- Boyz II Men
By sales figures, at least, Boyz II Men still claim the title of the world's most successful R&B act, and it's undeniable that their doo-wop-inspired singles resuscitated harmony singing in urban music. But after reaching almost unimaginable commercial heights during the early '90s, the group has experienced a slow but steady slide. As teenage imitators proliferated, the Boyz became Men and struggled to straddle the fence between the cutting-edge beats the charts demanded and their own tamer, adult contemporary proclivities.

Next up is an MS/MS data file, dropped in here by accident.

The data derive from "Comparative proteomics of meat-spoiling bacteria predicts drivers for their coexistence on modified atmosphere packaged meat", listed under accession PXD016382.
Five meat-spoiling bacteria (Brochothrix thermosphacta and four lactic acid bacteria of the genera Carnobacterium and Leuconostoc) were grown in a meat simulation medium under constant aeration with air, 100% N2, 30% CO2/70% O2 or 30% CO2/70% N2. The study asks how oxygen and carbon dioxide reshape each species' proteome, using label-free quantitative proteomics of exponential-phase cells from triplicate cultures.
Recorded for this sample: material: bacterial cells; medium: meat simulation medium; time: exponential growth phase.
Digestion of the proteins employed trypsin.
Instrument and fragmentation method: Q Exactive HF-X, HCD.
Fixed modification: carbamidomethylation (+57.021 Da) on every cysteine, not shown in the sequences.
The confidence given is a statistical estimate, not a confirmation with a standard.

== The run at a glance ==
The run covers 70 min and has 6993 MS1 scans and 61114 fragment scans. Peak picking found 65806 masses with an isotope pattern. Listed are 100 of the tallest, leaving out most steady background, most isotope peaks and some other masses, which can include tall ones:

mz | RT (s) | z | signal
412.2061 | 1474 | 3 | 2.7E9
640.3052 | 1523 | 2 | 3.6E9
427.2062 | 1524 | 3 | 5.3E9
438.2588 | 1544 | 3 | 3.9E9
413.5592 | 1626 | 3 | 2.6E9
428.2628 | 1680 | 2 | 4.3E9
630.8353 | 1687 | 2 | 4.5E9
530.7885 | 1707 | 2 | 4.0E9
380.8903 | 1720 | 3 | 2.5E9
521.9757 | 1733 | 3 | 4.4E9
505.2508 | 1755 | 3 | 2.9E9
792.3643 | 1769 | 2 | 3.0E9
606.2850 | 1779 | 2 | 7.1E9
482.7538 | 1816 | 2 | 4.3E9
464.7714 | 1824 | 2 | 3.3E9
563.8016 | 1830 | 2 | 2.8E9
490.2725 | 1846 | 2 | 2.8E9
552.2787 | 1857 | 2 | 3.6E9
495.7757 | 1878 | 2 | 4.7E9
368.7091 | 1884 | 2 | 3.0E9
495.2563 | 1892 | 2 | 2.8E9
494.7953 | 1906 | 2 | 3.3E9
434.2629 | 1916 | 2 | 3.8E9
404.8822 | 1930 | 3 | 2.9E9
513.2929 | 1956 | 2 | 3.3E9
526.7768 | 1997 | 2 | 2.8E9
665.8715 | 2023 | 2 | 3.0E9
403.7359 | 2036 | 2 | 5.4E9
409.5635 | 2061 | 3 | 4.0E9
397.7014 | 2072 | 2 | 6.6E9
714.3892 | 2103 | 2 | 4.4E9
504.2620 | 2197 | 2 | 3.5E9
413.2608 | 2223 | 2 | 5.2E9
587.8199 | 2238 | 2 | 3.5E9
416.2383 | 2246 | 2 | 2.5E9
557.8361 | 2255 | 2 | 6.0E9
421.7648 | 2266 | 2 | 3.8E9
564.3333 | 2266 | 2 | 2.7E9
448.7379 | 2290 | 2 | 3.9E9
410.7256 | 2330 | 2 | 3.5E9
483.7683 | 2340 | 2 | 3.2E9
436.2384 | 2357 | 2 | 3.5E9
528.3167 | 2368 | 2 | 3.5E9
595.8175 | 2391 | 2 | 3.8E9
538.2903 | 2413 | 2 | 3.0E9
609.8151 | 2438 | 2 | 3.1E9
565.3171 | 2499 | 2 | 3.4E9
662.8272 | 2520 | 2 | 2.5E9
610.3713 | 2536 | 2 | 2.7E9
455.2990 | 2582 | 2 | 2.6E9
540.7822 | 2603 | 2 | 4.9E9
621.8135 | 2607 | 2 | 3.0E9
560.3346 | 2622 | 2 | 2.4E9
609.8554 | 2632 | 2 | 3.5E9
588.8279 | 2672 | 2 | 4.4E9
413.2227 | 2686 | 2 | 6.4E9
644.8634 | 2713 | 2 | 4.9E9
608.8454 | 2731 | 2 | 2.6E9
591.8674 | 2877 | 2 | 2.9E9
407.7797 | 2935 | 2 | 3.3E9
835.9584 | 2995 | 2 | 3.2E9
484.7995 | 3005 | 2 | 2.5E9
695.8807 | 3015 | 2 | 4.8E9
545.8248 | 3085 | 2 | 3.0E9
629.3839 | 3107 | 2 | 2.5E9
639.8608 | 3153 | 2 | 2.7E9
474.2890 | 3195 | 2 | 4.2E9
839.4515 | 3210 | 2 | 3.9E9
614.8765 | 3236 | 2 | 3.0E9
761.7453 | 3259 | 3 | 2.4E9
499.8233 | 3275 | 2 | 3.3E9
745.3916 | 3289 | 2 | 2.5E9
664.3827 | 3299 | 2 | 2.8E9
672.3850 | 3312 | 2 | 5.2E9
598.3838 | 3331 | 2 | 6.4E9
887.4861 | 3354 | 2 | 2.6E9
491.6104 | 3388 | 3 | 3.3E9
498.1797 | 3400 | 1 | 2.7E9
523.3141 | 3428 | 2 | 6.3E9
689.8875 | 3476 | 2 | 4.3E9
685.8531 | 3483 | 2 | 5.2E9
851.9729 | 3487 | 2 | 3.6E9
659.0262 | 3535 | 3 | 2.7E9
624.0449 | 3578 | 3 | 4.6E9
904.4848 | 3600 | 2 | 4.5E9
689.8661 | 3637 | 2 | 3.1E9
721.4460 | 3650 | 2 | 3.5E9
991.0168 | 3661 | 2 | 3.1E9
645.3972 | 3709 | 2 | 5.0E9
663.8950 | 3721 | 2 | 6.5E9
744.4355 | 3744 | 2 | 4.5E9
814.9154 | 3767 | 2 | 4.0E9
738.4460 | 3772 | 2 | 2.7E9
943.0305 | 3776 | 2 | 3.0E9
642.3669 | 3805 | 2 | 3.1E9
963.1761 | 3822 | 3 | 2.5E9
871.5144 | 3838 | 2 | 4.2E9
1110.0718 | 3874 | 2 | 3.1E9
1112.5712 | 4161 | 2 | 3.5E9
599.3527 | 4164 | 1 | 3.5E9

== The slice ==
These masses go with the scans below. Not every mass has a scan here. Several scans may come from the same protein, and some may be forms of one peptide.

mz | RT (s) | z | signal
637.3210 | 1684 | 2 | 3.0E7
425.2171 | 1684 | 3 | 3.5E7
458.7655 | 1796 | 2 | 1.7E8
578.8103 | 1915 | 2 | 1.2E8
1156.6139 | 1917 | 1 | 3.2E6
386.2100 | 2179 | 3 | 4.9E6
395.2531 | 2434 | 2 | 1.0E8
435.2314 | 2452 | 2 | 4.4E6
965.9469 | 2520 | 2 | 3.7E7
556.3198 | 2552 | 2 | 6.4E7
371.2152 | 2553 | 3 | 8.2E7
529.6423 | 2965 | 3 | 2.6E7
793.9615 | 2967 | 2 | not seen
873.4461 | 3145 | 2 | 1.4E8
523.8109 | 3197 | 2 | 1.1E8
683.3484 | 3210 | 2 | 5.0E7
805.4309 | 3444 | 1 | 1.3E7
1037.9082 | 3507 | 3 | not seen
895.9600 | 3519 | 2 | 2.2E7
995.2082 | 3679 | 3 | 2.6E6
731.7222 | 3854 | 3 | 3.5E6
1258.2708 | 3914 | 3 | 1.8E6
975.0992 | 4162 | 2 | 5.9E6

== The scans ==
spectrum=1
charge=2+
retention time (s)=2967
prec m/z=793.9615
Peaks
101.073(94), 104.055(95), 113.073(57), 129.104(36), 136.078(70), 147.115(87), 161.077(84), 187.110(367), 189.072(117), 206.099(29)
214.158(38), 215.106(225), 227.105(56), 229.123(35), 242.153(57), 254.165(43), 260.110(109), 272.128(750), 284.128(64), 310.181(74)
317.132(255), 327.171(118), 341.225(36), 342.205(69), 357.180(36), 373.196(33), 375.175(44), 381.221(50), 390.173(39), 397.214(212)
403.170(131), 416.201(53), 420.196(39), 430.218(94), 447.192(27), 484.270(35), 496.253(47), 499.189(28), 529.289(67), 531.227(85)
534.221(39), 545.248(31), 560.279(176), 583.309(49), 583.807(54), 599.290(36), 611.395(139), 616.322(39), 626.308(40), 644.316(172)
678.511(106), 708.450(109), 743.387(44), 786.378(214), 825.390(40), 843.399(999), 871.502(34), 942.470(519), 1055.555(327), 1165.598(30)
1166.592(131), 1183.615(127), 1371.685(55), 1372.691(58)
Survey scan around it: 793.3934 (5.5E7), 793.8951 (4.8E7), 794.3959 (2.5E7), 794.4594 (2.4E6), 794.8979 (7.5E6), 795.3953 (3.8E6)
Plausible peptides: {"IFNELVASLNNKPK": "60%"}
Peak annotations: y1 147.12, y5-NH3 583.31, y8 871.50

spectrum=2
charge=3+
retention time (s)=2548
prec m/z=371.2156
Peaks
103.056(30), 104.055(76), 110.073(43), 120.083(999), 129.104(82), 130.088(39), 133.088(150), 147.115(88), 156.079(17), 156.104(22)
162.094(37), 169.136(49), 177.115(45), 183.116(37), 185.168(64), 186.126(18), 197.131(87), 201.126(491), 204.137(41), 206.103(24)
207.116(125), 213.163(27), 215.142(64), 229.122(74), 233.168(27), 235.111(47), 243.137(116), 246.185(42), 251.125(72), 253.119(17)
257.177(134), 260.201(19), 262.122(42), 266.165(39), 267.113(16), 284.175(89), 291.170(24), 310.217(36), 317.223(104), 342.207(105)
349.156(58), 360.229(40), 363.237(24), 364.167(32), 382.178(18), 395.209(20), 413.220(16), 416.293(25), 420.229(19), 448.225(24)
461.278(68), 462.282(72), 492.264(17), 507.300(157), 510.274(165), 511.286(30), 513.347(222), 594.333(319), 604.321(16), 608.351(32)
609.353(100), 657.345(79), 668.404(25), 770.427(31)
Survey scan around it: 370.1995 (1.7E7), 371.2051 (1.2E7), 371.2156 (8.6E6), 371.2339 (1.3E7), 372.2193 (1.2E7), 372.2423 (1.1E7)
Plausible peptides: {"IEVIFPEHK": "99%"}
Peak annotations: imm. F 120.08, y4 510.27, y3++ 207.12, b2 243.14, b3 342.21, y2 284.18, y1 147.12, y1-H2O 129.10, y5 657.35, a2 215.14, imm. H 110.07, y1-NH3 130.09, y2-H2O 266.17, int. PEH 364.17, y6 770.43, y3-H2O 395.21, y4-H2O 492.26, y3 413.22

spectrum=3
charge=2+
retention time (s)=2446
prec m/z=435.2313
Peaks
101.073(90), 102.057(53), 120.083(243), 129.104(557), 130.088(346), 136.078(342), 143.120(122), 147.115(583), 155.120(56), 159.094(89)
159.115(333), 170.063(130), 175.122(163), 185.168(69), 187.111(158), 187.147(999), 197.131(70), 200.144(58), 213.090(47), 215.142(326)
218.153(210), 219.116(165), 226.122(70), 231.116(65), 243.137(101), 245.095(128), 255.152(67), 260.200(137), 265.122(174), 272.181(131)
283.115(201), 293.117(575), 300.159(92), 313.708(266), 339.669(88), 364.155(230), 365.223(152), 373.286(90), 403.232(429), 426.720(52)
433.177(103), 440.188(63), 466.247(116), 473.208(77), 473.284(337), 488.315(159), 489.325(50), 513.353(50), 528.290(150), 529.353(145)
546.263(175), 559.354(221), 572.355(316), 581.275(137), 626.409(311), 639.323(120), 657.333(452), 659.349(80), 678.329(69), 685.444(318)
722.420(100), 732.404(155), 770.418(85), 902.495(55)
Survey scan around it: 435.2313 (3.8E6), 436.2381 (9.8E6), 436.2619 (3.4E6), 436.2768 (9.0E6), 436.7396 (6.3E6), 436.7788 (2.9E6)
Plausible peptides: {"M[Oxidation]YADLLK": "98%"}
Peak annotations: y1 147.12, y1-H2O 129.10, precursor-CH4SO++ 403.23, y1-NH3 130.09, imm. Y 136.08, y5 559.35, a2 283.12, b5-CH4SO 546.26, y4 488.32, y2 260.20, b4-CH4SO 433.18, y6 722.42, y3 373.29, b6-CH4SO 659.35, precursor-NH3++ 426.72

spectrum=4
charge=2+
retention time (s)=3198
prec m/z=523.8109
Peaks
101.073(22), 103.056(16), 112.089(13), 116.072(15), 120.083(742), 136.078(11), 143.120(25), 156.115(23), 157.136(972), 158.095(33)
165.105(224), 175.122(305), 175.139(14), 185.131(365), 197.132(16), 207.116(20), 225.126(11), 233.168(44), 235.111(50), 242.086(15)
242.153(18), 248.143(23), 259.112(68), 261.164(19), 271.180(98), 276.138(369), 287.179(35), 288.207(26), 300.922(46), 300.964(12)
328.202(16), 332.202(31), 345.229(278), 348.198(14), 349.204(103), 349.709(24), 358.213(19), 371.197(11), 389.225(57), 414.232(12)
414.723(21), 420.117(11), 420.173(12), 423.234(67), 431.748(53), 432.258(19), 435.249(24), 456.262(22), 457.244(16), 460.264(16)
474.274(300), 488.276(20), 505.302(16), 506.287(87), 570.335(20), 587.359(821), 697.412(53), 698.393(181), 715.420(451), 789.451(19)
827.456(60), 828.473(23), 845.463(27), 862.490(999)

Throwback, the covers album released earlier this year, seemed to confirm the latter had won out: its sometimes excruciatingly faithful versions of '70s and '80s soul standards (The Dazz Band's "Let It Whip", Hall & Oates' "Sara Smile") sounded geared towards the newest generation of thirty- and fortysomething oldies fans. The group's first independent release, as well as their first as a trio (following the retirement of singer Michael McCary), it continued the string of diminishing chart returns. Yet the disc -- especially DeBarge's "Time Will Reveal," a throwback to the Boyz' a capella heyday -- showed that even minus one voice, those silky-smooth harmonies should keep the "End of the Road" a long way off.